Lou Gehrig's Disease - Motor Neuron Disease - Amyotrophic Lateral Sclerosis
Thought it had been cured by now? Still no known cause. Still no cure. Still quickly fatal. Still outrageous.

Saturday, January 10, 2009

From the Herald Tribune in Sarasota

Another writer uses his talent to explain a few things to us about life...

By Rich Brooks

Let's allow ourselves a moment of optimism
Published: Saturday, January
10, 2009 at 1:00 a.m. Last Modified: Friday, January 9, 2009 at 11:50 p.m.

Get my soapbox because it's time for some encouragement from moi.

Most people don't read newspapers for encouragement. No. They read for the news,
which is defined as whatever the editor says it is. I get that. And I get that newspapers aren't the preferred reading of any Optimist club. Lately, though, the news is filled with even more gloom than usual. With the economy in a tailspin, and layoffs and cutbacks affecting just about everyone, it's time to search your soul and find some deeper meaning to all this chaos.'

Like many soul-searching probes, start with a question: Who are you?
A dedicated father or mother? Someone dedicated to your job? Someone who volunteers in the community? Now ask yourself this: What if something happened to you, or your job? Would you be the same person?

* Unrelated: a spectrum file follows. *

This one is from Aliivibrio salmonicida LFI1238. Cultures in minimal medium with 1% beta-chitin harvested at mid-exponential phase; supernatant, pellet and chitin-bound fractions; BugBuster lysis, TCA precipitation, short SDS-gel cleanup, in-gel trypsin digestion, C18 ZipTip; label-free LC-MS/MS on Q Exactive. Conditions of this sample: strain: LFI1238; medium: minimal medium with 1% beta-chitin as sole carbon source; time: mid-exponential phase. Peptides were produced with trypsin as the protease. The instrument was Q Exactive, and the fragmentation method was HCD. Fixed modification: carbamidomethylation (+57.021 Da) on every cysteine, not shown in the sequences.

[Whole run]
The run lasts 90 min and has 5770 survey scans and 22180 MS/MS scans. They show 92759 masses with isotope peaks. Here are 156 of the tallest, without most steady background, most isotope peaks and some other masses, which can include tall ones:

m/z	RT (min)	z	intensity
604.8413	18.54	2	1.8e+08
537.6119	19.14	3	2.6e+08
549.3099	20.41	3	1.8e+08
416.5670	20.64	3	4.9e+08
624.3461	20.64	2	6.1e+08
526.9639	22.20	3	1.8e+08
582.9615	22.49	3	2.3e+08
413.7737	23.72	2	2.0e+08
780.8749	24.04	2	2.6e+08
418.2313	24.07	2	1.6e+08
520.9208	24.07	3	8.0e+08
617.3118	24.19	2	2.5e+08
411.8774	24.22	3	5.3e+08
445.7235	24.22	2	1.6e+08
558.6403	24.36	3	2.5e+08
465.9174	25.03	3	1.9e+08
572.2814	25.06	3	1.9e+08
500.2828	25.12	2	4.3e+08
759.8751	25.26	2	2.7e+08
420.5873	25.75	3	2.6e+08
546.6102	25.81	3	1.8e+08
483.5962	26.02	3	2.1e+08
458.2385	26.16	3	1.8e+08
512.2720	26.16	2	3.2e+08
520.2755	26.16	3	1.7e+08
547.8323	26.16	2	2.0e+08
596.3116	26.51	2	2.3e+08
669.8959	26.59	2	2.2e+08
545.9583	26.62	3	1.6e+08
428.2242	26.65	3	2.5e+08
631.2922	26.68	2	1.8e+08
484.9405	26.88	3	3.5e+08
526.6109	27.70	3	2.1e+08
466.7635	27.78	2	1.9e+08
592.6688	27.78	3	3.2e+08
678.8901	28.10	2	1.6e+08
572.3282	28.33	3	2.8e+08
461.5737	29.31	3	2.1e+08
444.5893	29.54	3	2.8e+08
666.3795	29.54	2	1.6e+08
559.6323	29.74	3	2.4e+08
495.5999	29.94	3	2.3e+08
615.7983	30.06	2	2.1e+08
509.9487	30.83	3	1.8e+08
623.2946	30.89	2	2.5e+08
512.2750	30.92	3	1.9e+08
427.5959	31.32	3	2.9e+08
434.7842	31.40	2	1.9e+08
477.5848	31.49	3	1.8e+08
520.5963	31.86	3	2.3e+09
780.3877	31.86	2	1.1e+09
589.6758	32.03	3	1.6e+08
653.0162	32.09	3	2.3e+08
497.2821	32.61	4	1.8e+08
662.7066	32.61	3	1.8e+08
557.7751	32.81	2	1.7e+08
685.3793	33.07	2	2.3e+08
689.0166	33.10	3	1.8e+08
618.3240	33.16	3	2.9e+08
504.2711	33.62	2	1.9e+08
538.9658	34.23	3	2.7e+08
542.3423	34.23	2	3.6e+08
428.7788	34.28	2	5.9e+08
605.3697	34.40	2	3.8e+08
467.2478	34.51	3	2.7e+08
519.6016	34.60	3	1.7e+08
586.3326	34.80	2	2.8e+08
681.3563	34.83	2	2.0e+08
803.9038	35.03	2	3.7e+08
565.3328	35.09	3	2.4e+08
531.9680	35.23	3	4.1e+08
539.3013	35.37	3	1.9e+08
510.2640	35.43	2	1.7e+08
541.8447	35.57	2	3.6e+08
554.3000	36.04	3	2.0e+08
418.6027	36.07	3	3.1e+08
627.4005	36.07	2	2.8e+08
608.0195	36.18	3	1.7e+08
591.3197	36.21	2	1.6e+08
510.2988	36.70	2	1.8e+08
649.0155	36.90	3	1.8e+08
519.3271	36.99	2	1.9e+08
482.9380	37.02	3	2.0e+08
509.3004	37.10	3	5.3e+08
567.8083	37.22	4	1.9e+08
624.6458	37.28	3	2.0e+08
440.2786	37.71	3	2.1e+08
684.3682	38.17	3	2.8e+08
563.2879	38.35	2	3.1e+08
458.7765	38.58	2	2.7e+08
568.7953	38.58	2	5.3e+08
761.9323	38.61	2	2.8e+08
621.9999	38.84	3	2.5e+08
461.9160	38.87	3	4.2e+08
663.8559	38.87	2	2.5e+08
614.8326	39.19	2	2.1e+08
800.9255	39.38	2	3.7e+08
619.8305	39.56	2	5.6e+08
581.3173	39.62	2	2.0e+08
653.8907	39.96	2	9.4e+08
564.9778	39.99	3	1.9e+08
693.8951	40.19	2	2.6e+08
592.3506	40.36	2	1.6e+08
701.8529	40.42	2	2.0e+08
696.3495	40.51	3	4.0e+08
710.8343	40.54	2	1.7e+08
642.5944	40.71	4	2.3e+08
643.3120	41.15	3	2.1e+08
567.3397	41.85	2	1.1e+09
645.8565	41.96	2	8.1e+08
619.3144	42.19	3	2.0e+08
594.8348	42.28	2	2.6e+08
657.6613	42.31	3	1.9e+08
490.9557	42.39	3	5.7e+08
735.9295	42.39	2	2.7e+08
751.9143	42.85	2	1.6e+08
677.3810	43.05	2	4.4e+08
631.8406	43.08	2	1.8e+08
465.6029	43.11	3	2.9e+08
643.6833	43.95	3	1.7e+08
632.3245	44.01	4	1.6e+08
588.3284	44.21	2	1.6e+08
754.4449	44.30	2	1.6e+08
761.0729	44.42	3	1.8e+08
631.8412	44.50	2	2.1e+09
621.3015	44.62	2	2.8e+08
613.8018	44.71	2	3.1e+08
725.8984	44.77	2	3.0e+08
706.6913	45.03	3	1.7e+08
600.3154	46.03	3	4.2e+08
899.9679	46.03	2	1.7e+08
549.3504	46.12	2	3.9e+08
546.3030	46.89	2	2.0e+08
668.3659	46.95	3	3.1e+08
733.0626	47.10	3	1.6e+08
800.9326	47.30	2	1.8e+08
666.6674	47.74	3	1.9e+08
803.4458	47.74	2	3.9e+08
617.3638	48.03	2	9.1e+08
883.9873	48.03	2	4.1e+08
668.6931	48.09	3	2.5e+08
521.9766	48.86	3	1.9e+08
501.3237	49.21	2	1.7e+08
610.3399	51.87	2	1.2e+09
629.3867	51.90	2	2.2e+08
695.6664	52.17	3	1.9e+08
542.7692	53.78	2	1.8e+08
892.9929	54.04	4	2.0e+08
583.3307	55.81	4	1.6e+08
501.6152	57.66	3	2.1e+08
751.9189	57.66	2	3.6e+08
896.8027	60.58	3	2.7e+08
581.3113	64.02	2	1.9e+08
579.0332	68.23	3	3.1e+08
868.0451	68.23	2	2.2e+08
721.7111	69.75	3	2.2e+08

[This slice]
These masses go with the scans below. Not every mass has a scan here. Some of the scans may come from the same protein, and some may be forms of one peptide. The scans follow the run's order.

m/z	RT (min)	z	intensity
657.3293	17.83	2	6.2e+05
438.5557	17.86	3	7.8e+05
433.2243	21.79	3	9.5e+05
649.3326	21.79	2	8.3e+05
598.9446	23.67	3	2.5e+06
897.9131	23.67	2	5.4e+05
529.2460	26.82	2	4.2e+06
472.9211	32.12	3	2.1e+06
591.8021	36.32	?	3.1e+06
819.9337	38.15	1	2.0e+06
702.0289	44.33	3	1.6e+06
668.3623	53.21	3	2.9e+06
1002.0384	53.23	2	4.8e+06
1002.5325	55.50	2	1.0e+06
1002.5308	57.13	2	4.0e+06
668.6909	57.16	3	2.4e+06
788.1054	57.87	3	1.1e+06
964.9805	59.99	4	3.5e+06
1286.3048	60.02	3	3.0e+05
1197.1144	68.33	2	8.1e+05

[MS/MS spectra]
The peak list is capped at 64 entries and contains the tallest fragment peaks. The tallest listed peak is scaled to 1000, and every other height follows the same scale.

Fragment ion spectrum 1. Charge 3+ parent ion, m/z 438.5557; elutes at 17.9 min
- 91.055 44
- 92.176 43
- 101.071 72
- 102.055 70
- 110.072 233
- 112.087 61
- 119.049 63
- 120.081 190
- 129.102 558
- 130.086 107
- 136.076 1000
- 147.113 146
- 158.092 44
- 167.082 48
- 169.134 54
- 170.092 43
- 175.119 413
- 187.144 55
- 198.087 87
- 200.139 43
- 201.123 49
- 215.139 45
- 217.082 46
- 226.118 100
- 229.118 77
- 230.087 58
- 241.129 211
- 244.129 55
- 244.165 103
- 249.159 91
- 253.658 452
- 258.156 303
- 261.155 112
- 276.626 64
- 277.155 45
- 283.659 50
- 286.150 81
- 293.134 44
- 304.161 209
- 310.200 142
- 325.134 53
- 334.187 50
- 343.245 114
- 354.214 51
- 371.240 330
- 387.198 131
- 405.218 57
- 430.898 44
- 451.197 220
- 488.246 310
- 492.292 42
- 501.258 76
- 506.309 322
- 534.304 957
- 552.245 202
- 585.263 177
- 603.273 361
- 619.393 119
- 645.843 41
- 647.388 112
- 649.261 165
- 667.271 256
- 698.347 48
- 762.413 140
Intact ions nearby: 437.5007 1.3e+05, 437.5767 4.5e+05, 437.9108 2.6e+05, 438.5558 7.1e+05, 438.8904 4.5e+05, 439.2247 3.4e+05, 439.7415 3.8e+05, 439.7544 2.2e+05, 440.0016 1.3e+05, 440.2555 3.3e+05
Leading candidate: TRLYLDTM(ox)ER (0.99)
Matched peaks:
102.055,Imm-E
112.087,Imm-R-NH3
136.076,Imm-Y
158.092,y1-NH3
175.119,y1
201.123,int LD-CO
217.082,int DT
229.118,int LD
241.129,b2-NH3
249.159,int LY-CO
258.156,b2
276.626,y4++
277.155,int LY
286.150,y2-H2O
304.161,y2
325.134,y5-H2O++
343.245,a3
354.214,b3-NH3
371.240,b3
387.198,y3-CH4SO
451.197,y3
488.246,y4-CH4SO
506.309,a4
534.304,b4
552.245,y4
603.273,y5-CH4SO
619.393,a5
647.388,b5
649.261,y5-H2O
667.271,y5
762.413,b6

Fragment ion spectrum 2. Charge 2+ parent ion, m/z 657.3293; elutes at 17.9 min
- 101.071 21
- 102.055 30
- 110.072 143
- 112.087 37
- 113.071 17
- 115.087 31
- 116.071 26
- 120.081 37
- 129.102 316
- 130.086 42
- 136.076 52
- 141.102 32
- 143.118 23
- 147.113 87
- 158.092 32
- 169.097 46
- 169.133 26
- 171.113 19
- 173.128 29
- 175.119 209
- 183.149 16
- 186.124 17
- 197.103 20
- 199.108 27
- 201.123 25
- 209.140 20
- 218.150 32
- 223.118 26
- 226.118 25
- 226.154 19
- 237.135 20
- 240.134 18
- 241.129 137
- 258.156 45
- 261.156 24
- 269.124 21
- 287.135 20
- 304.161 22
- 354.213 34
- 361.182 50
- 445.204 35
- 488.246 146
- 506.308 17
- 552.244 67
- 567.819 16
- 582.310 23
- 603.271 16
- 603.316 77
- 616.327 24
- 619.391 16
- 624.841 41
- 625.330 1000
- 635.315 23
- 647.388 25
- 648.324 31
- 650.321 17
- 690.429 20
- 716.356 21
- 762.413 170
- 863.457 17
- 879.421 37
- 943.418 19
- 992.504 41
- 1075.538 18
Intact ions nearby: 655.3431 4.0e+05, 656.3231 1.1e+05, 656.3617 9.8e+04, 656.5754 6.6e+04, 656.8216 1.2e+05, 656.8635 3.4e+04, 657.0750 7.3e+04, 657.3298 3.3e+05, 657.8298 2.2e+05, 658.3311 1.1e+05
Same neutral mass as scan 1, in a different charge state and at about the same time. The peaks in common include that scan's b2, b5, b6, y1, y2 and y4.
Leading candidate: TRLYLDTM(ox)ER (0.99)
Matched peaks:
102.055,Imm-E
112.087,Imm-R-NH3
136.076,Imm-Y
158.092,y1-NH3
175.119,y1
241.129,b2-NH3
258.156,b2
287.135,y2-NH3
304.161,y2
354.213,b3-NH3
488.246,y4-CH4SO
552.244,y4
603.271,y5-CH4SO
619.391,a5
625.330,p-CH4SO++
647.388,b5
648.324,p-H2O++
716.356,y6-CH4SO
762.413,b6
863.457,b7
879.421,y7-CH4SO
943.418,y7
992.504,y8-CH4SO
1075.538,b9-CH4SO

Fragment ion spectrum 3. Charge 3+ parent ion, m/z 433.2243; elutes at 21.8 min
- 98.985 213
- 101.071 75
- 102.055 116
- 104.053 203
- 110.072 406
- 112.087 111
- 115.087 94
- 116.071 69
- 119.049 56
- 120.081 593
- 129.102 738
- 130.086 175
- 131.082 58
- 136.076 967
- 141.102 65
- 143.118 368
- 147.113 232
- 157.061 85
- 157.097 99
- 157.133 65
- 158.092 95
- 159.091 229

I have been through this and I've changed. Not all changes were for the better and I'd be a liar to say otherwise. Since getting an ALS diagnosis about 13 years ago, in man ways I am but a shadow of my former self.

Amyotrophic Lateral Sclerosis, or Lou Gehrig's disease, takes no prisoners and won't compromise. Roughly 80 percent of patients die within five years of diagnosis. The disease kills the neurons that connect the brain with muscles. Those with it become paralyzed and die of asphyxiation when their diaphragms don't work. There is no effective treatment and no known

I once enjoyed golf and tennis to the point of obsession. I played golf and even liked to daydream about the rare rounds of 80 or lower.

My epiphany came while driving home from working late one night at the Herald-Tribune. Something struck the rear window of the Plymouth Volare I was driving, shattering the glass. But all I could think of was the lousy round of golf I had played earlier that day. Imagine being more upset about golf than a shattered window. That's how obsessed I had become. And now, I'm haunted by those memories as I have dreams about tennis, but nightmares about golf.

Getting back to my original question, though: Who are you? Are you your stock portfolio? Are you your job? I don't think so. Human beings are so much more. We have souls and heart and minds that create and think and evaluate. Those of you who have lived through the Great Depression have weathered much worse in the way of financial catastrophes.
We've been through worse crises. And we'll survive this one, too.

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